Pharmaceutical companies are delivering huge savings but access to new medicines is worse
Thousands of patients in Ireland, with serious conditions ranging from heart disease, cancer and skin condition are being denied access to nine new medicines that are routinely available across Europe.
This is despite the medicines having been through all HSE assessment processes and €140m in savings having been provided by member companies of the Irish Pharmaceutical Healthcare Association (IPHA) under its agreement with Government.
At a crunch meeting between IPHA and Government representatives last week, no assurance were given by the official side that the medicines currently stuck will be cleared.
Oliver O’Connor, CEO of IPHA said “for the nine medicines it has been 2½ years on average from the time of the first application for reimbursements. It is 520 days since the outcome of the full Health Technology Assessment. This delay is inexcusable and is letting down patients.”
When the Government and IPHA concluded a new Agreement one year ago, the Minister for Health welcomed a new Agreement and indicated that “the Government wants to ensure that Irish patients continue to have access to new and innovative medicines and that Ireland remains at the forefront of its European peers in terms of early access …..”.
Recently the Government launched a new Cancer Strategy which has the objective of putting Ireland to be in the top quartile in Europe in outcomes for cancer.
The Government is clearly failing on its own policy:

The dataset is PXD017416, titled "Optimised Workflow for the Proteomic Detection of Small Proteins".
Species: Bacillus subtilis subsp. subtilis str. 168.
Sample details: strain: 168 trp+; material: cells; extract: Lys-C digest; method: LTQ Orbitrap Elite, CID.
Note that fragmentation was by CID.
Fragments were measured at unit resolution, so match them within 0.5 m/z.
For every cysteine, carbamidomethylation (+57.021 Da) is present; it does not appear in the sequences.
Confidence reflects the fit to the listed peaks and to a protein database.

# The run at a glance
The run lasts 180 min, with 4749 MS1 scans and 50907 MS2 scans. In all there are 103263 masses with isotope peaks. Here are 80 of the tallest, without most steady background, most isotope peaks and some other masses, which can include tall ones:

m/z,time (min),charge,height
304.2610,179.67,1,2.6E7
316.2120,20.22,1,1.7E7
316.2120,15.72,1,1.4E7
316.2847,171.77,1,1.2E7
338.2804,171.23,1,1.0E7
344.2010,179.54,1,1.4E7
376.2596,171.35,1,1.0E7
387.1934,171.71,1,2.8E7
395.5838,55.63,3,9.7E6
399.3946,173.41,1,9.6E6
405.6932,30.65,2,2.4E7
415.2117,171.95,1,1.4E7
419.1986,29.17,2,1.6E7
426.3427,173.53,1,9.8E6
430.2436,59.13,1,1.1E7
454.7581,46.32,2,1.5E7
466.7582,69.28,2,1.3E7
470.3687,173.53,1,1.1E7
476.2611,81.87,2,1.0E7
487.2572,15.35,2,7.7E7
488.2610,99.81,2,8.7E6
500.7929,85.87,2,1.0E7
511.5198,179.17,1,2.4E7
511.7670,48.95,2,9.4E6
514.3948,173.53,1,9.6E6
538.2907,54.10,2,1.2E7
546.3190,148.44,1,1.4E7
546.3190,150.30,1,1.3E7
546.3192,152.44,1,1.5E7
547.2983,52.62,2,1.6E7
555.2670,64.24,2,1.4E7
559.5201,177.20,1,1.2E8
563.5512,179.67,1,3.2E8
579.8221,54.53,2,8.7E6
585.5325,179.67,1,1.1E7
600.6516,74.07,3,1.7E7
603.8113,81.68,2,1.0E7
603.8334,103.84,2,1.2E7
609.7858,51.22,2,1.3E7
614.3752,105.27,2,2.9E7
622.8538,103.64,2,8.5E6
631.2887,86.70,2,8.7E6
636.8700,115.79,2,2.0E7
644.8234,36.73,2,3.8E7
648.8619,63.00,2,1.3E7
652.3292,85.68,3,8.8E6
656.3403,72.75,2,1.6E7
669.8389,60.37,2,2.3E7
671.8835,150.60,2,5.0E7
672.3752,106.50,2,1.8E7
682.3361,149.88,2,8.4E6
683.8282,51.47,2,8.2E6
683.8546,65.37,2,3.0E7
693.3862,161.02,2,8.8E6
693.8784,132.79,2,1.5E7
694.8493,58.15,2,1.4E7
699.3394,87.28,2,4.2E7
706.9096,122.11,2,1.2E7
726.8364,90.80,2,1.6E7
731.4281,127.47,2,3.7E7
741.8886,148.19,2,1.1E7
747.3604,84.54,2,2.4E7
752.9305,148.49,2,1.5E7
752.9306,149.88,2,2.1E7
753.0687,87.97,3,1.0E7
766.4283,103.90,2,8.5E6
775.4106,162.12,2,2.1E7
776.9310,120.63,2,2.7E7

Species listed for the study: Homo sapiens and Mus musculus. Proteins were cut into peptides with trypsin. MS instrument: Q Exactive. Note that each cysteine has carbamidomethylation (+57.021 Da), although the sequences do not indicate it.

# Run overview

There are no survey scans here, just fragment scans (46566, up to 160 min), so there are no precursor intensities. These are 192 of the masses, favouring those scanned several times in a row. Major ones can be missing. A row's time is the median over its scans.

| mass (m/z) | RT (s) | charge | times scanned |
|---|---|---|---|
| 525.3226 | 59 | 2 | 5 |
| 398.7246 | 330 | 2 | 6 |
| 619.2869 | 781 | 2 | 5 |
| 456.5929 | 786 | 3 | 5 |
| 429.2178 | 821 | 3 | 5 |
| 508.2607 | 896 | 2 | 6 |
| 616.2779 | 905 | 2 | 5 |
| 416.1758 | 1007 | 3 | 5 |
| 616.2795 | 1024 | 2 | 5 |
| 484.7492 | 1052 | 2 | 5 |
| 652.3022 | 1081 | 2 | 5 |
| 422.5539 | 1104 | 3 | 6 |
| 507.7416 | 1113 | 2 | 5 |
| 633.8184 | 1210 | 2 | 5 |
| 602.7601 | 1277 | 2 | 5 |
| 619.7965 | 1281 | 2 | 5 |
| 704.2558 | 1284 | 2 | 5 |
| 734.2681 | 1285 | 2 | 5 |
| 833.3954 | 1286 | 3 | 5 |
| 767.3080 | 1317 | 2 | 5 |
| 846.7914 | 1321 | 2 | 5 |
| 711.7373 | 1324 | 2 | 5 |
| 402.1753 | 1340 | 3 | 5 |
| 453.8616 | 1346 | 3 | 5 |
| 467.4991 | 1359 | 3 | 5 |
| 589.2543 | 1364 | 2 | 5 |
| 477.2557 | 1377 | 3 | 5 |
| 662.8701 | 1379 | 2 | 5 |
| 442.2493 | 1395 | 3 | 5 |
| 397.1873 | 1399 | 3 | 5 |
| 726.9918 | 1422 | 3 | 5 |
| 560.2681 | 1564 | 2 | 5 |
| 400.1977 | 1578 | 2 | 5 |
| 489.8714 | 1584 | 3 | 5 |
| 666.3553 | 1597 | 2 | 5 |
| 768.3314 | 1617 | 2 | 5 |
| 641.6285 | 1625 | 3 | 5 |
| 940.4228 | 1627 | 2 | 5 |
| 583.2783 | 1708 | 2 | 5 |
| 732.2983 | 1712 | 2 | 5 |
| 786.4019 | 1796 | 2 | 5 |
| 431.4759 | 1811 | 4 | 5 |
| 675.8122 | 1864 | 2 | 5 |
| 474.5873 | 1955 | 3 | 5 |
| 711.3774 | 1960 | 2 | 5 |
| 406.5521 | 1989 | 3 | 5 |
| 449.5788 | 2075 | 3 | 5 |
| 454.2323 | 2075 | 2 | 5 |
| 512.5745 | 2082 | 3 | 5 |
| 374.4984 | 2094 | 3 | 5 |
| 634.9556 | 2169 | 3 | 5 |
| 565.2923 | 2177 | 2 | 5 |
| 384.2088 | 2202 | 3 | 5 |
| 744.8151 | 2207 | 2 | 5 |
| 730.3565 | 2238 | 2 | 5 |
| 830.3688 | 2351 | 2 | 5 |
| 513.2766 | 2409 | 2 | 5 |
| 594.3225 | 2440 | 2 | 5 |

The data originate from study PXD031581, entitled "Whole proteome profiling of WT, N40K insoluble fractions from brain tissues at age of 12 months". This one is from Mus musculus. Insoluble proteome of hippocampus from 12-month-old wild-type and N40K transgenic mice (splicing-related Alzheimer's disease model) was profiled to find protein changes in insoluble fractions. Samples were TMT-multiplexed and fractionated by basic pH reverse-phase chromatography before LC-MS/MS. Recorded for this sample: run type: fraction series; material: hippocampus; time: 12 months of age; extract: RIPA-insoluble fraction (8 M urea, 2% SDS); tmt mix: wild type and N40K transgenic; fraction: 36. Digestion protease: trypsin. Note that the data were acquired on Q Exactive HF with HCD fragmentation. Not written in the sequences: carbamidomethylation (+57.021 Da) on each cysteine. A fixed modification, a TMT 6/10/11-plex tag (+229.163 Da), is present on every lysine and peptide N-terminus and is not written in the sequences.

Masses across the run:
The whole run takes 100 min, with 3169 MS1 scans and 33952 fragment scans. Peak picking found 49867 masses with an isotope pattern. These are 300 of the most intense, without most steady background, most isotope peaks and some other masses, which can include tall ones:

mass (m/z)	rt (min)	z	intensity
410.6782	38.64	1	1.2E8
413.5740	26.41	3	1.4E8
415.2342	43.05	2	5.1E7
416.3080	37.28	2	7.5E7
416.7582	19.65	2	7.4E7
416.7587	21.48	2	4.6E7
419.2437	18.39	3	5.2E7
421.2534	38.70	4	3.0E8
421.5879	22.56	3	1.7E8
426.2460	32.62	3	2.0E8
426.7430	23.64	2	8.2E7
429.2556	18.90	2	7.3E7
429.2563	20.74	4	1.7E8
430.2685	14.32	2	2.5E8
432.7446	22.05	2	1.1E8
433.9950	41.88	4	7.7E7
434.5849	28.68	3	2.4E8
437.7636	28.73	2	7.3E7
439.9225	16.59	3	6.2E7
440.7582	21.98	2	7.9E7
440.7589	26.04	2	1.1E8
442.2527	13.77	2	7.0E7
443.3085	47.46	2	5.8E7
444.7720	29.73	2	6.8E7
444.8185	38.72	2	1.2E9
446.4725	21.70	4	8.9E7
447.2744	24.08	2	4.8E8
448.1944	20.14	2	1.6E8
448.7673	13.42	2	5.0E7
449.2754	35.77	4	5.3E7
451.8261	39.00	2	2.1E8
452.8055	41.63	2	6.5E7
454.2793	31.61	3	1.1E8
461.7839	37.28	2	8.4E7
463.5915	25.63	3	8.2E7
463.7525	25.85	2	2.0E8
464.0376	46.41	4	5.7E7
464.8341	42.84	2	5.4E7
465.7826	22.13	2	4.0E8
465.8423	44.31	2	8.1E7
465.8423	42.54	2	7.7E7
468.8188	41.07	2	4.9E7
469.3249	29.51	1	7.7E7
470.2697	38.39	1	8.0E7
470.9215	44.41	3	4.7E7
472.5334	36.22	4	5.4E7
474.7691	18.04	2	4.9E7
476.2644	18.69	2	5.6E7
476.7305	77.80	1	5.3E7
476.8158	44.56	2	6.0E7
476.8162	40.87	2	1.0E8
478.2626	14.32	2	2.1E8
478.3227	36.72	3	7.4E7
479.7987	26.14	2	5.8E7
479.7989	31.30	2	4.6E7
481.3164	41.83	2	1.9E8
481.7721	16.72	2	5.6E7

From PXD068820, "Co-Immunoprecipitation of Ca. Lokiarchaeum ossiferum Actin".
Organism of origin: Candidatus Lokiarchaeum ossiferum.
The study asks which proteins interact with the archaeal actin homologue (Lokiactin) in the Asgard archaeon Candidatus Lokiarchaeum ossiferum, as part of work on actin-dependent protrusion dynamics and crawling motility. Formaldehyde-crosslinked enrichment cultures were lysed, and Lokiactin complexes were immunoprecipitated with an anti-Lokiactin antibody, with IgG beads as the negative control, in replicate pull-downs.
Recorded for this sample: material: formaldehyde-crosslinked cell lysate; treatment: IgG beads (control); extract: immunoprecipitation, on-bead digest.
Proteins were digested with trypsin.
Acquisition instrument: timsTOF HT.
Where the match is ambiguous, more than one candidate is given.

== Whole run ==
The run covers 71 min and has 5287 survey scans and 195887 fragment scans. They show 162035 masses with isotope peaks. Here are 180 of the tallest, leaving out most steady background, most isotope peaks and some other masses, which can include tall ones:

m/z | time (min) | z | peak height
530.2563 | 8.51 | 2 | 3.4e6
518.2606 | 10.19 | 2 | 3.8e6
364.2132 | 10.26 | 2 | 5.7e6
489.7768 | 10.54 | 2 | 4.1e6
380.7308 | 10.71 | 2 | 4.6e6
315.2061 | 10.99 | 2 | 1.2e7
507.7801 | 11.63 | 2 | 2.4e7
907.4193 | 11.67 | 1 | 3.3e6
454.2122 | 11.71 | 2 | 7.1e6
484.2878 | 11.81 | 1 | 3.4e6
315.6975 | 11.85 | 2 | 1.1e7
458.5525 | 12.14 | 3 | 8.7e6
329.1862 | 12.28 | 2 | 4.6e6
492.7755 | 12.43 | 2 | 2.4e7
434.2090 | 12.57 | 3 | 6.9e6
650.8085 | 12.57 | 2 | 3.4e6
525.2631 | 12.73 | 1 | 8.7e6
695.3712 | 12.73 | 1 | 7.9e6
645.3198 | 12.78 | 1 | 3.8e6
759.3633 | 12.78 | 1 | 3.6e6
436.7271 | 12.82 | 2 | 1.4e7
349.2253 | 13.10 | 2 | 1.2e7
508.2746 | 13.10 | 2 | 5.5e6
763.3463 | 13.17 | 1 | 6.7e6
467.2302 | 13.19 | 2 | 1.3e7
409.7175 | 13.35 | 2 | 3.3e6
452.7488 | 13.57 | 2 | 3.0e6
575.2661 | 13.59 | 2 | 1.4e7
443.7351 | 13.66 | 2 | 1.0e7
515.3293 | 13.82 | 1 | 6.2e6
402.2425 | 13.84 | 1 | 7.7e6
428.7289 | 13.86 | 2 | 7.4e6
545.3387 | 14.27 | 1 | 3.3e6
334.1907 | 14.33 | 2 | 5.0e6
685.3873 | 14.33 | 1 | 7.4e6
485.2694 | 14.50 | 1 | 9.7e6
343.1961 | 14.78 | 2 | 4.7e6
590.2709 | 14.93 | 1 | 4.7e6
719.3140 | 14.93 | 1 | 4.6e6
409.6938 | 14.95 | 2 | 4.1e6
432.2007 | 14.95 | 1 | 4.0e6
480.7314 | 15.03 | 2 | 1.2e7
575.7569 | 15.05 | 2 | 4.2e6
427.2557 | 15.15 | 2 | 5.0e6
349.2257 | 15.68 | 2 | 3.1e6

OIiver O’Connor continued
“Last week, IPHA pointed out this failure of policy to the State’s Agreement negotiating team but no resolution was offered. There was no indication that anything would change in future.
“At that meeting IPHA pressed our analysis that the HSE had enough money in its 2017 budget to fund new medicines, given the €140m savings IPHA members have provided. We pointed out that Health was reported as underspent by €21m in the June Exchequer returns. No evidence was offered showing an inability to fund new medicines this year. Yet the delays continue.
“You certainly can’t bring the best treatments to cancer patients and others if you provide for no growth at all in the medicines budget.”
“The issue is not about pricing. The maximum prices in Ireland are the average of 14 other EU countries. Other countries in Europe have similar pricing and budget controls and yet they provide medicines much faster.
“Ireland can do better: patients can and should have faster access to new medicines. We are playing our part and will continue to do so, but that has to be reciprocated by new Government initiatives on process and budgets.
“There are no good reasons why Ireland should not provide medicines that are available to millions of Europeans already. We are the fastest growing economy in Europe and the Government wants to benchmark us against the best –so it’s time to make this happen for patients awaiting new medicines.
“IPHA urges the Government to take all necessary measures to speed up the medicines approval process, to avoid artificial delays and to provide funding to fulfil its own promise to the public to put Ireland at the forefront of its European peers in access to new medicines.”
“We call on Minister Harris to set out clear, practical policies on how he is going to deliver this promise to patients and how he is going to measure and report performance relative to European peers.”
Notes for Editors
Portugal, Spain, Slovenia, Belgium, France, Finland, Italy, Switzerland, Norway, Sweden, Germany, Netherlands, Austria, Denmark, UK are all ahead of Ireland in terms of access to newly authorised medicines.
Contact Philip Hannon on 087 2870891